L.A. County's Department of Public Health is encouraging the public… (Los Angeles County Department…)
Concerned about the dangers of consistently climbing obesity rates, Los Angeles County officials launched a new public health campaign Thursday to help residents control their portion sizes.
The campaign — Choose Less, Weigh Less — aims to raise awareness about recommended calorie limits and to get residents to consume fewer calories.
"It is no secret that portion size, as well as our waistlines, have expanded over the last two decades," Jonathan Fielding, director of the county Department of Public Health, said during a news conference in downtown Los Angeles. "Unfortunately, we have become accustomed to these oversized portions."
And that is causing residents to eat far more than the recommended 2,000 calories a day, leading to higher rates of obesity, he said.
Nearly 24% of county residents were obese in 2011, according to data released Thursday. The rates show a 74% increase since 1997, when 13.6% of residents were obese. There continue to be disparities among populations, with obesity rates higher among Latinos and African Americans than whites and Asians. Obesity is also more prevalent among people with less education and lower incomes.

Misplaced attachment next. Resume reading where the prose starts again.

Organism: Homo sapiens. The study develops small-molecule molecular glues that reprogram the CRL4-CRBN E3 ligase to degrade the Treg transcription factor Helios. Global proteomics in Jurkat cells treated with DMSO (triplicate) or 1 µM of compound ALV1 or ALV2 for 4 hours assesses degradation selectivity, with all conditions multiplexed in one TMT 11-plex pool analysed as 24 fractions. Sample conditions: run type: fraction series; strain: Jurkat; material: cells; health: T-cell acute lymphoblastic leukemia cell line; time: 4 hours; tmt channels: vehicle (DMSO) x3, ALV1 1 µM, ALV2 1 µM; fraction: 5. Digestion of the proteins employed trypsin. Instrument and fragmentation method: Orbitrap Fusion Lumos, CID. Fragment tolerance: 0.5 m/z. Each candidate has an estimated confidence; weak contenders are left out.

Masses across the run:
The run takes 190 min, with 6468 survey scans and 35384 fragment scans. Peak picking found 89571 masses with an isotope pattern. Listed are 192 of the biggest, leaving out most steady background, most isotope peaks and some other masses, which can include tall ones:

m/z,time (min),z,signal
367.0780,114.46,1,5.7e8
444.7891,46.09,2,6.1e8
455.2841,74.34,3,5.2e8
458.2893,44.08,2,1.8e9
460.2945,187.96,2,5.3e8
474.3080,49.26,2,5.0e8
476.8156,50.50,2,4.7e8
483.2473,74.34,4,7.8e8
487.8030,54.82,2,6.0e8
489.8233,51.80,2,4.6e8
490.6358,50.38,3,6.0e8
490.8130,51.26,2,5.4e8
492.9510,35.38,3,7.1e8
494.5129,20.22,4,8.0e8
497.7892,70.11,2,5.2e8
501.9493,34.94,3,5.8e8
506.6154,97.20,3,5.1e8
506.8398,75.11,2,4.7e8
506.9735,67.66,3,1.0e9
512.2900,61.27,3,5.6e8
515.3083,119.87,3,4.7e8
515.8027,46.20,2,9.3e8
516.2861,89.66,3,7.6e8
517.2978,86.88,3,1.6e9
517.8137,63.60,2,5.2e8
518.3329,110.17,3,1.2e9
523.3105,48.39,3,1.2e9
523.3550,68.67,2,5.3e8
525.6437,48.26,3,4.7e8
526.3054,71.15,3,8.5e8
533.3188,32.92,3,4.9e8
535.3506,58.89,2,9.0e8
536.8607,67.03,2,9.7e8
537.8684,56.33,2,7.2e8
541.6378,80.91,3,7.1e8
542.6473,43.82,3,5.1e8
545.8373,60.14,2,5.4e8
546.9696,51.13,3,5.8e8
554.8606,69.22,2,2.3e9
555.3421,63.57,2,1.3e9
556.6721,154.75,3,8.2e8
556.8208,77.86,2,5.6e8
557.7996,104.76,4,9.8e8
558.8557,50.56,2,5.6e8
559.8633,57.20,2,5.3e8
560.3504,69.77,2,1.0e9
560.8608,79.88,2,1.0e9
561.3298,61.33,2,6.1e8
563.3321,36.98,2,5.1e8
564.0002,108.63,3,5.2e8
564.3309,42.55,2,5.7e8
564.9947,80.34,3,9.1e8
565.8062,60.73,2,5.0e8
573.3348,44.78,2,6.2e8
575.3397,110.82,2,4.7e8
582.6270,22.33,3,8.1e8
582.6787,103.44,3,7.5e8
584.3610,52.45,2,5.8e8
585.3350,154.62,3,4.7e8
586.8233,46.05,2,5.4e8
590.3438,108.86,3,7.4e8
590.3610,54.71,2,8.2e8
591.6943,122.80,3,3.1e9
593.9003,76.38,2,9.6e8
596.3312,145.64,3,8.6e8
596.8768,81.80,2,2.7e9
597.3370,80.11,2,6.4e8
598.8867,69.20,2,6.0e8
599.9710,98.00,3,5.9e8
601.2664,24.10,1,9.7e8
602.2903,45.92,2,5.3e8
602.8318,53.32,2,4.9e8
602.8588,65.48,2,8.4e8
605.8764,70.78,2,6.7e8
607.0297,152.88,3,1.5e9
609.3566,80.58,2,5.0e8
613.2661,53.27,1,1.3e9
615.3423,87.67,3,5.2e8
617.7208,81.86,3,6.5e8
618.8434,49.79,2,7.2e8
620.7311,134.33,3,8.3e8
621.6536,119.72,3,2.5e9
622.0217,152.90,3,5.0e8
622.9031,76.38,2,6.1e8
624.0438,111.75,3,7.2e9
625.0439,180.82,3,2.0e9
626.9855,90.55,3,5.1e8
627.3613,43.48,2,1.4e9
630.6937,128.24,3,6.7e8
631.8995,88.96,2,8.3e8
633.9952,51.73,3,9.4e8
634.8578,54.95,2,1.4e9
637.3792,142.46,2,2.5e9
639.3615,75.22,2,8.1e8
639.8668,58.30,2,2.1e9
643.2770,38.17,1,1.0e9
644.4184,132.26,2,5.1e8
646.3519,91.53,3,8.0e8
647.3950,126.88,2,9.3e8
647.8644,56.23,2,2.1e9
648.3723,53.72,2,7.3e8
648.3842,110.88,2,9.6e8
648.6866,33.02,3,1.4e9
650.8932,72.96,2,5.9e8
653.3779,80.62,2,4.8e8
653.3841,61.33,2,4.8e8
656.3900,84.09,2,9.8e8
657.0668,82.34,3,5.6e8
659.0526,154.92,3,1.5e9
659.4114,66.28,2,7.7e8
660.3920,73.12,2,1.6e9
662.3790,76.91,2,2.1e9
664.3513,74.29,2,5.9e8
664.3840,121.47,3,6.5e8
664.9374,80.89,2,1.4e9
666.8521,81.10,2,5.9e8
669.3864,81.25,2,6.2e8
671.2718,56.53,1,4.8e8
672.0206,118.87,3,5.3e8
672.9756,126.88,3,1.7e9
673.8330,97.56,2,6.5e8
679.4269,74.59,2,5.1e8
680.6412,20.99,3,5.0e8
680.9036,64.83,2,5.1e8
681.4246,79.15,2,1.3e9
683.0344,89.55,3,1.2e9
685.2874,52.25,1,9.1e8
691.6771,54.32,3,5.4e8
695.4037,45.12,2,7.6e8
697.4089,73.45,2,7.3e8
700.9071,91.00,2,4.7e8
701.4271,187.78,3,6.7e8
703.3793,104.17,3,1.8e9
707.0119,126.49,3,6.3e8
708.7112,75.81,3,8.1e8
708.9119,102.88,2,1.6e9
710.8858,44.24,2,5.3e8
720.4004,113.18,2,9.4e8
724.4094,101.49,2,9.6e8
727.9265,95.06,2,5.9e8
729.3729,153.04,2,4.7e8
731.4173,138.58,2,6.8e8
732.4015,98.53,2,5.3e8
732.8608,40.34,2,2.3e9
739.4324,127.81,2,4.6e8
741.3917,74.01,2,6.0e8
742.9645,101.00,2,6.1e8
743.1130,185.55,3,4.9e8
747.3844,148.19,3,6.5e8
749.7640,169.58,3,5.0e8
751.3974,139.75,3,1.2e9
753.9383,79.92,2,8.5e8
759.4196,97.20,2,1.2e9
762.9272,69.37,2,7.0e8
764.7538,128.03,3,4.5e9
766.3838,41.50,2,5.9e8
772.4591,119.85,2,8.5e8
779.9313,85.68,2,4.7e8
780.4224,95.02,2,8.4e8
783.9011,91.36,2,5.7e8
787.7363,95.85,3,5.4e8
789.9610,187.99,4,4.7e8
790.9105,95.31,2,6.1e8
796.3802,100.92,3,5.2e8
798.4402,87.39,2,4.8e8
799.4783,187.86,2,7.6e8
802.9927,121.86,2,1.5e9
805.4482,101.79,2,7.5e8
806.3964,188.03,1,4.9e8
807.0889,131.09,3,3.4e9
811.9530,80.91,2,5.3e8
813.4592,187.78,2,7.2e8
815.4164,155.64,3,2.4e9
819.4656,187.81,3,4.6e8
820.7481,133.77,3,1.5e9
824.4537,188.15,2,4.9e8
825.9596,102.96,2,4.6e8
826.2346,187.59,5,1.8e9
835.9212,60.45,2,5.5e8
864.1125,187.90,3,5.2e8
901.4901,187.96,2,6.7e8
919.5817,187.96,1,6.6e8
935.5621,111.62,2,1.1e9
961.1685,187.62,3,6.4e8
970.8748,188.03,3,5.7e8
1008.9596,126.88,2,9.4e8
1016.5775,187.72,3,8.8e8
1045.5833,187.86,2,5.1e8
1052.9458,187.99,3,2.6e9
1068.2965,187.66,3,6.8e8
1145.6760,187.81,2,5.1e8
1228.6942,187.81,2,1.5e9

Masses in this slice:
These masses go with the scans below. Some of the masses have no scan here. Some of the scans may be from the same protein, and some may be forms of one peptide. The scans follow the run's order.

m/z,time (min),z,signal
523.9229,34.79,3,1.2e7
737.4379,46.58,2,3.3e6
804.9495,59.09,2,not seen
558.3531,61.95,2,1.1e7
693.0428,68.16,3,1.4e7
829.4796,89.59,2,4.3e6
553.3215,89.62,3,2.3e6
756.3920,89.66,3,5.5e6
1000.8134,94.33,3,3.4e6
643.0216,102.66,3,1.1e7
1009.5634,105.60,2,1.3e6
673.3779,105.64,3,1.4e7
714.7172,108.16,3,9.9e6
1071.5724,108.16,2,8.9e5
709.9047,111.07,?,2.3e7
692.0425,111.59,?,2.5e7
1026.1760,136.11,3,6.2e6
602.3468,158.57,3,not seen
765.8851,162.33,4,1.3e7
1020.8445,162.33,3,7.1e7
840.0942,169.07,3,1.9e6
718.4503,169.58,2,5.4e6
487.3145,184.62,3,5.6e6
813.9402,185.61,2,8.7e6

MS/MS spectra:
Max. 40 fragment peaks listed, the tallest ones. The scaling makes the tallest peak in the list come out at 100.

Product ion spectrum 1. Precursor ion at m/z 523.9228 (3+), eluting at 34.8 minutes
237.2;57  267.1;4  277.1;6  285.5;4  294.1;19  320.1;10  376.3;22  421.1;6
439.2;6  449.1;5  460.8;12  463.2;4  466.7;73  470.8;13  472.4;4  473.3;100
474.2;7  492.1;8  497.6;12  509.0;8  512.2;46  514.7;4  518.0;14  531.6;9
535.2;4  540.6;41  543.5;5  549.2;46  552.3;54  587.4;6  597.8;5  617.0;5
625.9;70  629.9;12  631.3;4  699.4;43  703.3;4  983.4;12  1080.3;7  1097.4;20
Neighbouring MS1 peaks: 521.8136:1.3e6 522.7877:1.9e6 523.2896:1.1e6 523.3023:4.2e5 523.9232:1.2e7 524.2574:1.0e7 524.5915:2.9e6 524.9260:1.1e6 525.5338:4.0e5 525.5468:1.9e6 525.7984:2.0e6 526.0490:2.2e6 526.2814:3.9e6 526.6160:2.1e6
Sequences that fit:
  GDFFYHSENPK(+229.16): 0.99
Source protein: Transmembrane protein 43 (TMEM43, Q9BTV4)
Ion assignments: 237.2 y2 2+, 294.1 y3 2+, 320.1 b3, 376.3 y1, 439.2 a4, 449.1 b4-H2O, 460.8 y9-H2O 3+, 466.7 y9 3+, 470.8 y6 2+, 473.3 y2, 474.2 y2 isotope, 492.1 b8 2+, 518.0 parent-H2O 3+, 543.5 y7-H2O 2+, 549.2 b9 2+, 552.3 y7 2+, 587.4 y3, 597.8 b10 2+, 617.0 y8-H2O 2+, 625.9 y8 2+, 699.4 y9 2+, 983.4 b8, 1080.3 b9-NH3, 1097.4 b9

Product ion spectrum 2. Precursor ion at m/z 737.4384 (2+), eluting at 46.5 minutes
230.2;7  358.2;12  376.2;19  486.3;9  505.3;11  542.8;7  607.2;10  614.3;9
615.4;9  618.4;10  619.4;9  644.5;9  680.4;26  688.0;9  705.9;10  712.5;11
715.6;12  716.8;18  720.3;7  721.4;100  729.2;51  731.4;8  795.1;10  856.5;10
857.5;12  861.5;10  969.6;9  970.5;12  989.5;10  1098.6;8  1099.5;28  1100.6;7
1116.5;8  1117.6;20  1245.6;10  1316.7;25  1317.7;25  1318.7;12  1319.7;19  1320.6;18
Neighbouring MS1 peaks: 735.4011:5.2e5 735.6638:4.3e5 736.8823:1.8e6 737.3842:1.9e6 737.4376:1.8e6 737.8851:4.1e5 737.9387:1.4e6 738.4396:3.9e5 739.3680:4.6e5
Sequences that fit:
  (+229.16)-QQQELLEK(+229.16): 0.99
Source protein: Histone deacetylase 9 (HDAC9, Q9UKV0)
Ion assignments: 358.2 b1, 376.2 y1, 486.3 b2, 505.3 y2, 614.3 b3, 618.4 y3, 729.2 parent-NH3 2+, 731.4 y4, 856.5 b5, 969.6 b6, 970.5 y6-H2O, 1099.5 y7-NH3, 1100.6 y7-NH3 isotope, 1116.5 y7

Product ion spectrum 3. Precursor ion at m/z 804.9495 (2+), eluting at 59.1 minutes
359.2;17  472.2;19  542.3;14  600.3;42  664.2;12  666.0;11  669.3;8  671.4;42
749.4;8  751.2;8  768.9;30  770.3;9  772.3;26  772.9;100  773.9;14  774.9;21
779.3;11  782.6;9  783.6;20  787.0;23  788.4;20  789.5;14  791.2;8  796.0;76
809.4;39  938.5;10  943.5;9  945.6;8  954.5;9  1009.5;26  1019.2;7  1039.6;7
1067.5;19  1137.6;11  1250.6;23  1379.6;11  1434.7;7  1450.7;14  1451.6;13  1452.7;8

Fielding said the increase is occurring primarily because people are eating more and becoming more sedentary. The campaign will educate residents about how they can take small steps to make significant changes in their health, he said.
The obesity epidemic is also expensive, with lost productivity and healthcare expenditures costing the county $6 billion annually, county Supervisor Zev Yaroslavsky said. Obesity is linked to diabetes, heart disease and other illnesses.
Yaroslavsky said the costs will continue to rise unless the county takes more aggressive actions. Although county leaders will continue promoting healthier eating, they said Thursday that residents should start controlling how much they eat.
"Portion size matters," Yaroslavsky said. "Even if you eat lousy foods, eat in moderation."
The campaign will include advertisements on buses, billboards, television, radio and social media. The colorful ads show photographs of different sizes of meals and the number of calories saved by eating the smaller size.
The county also plans to work with restaurants to get them to offer smaller portions. In addition, public health officials are researching other options such as taxes on sugar-sweetened beverages or bans on certain larger-sized drinks.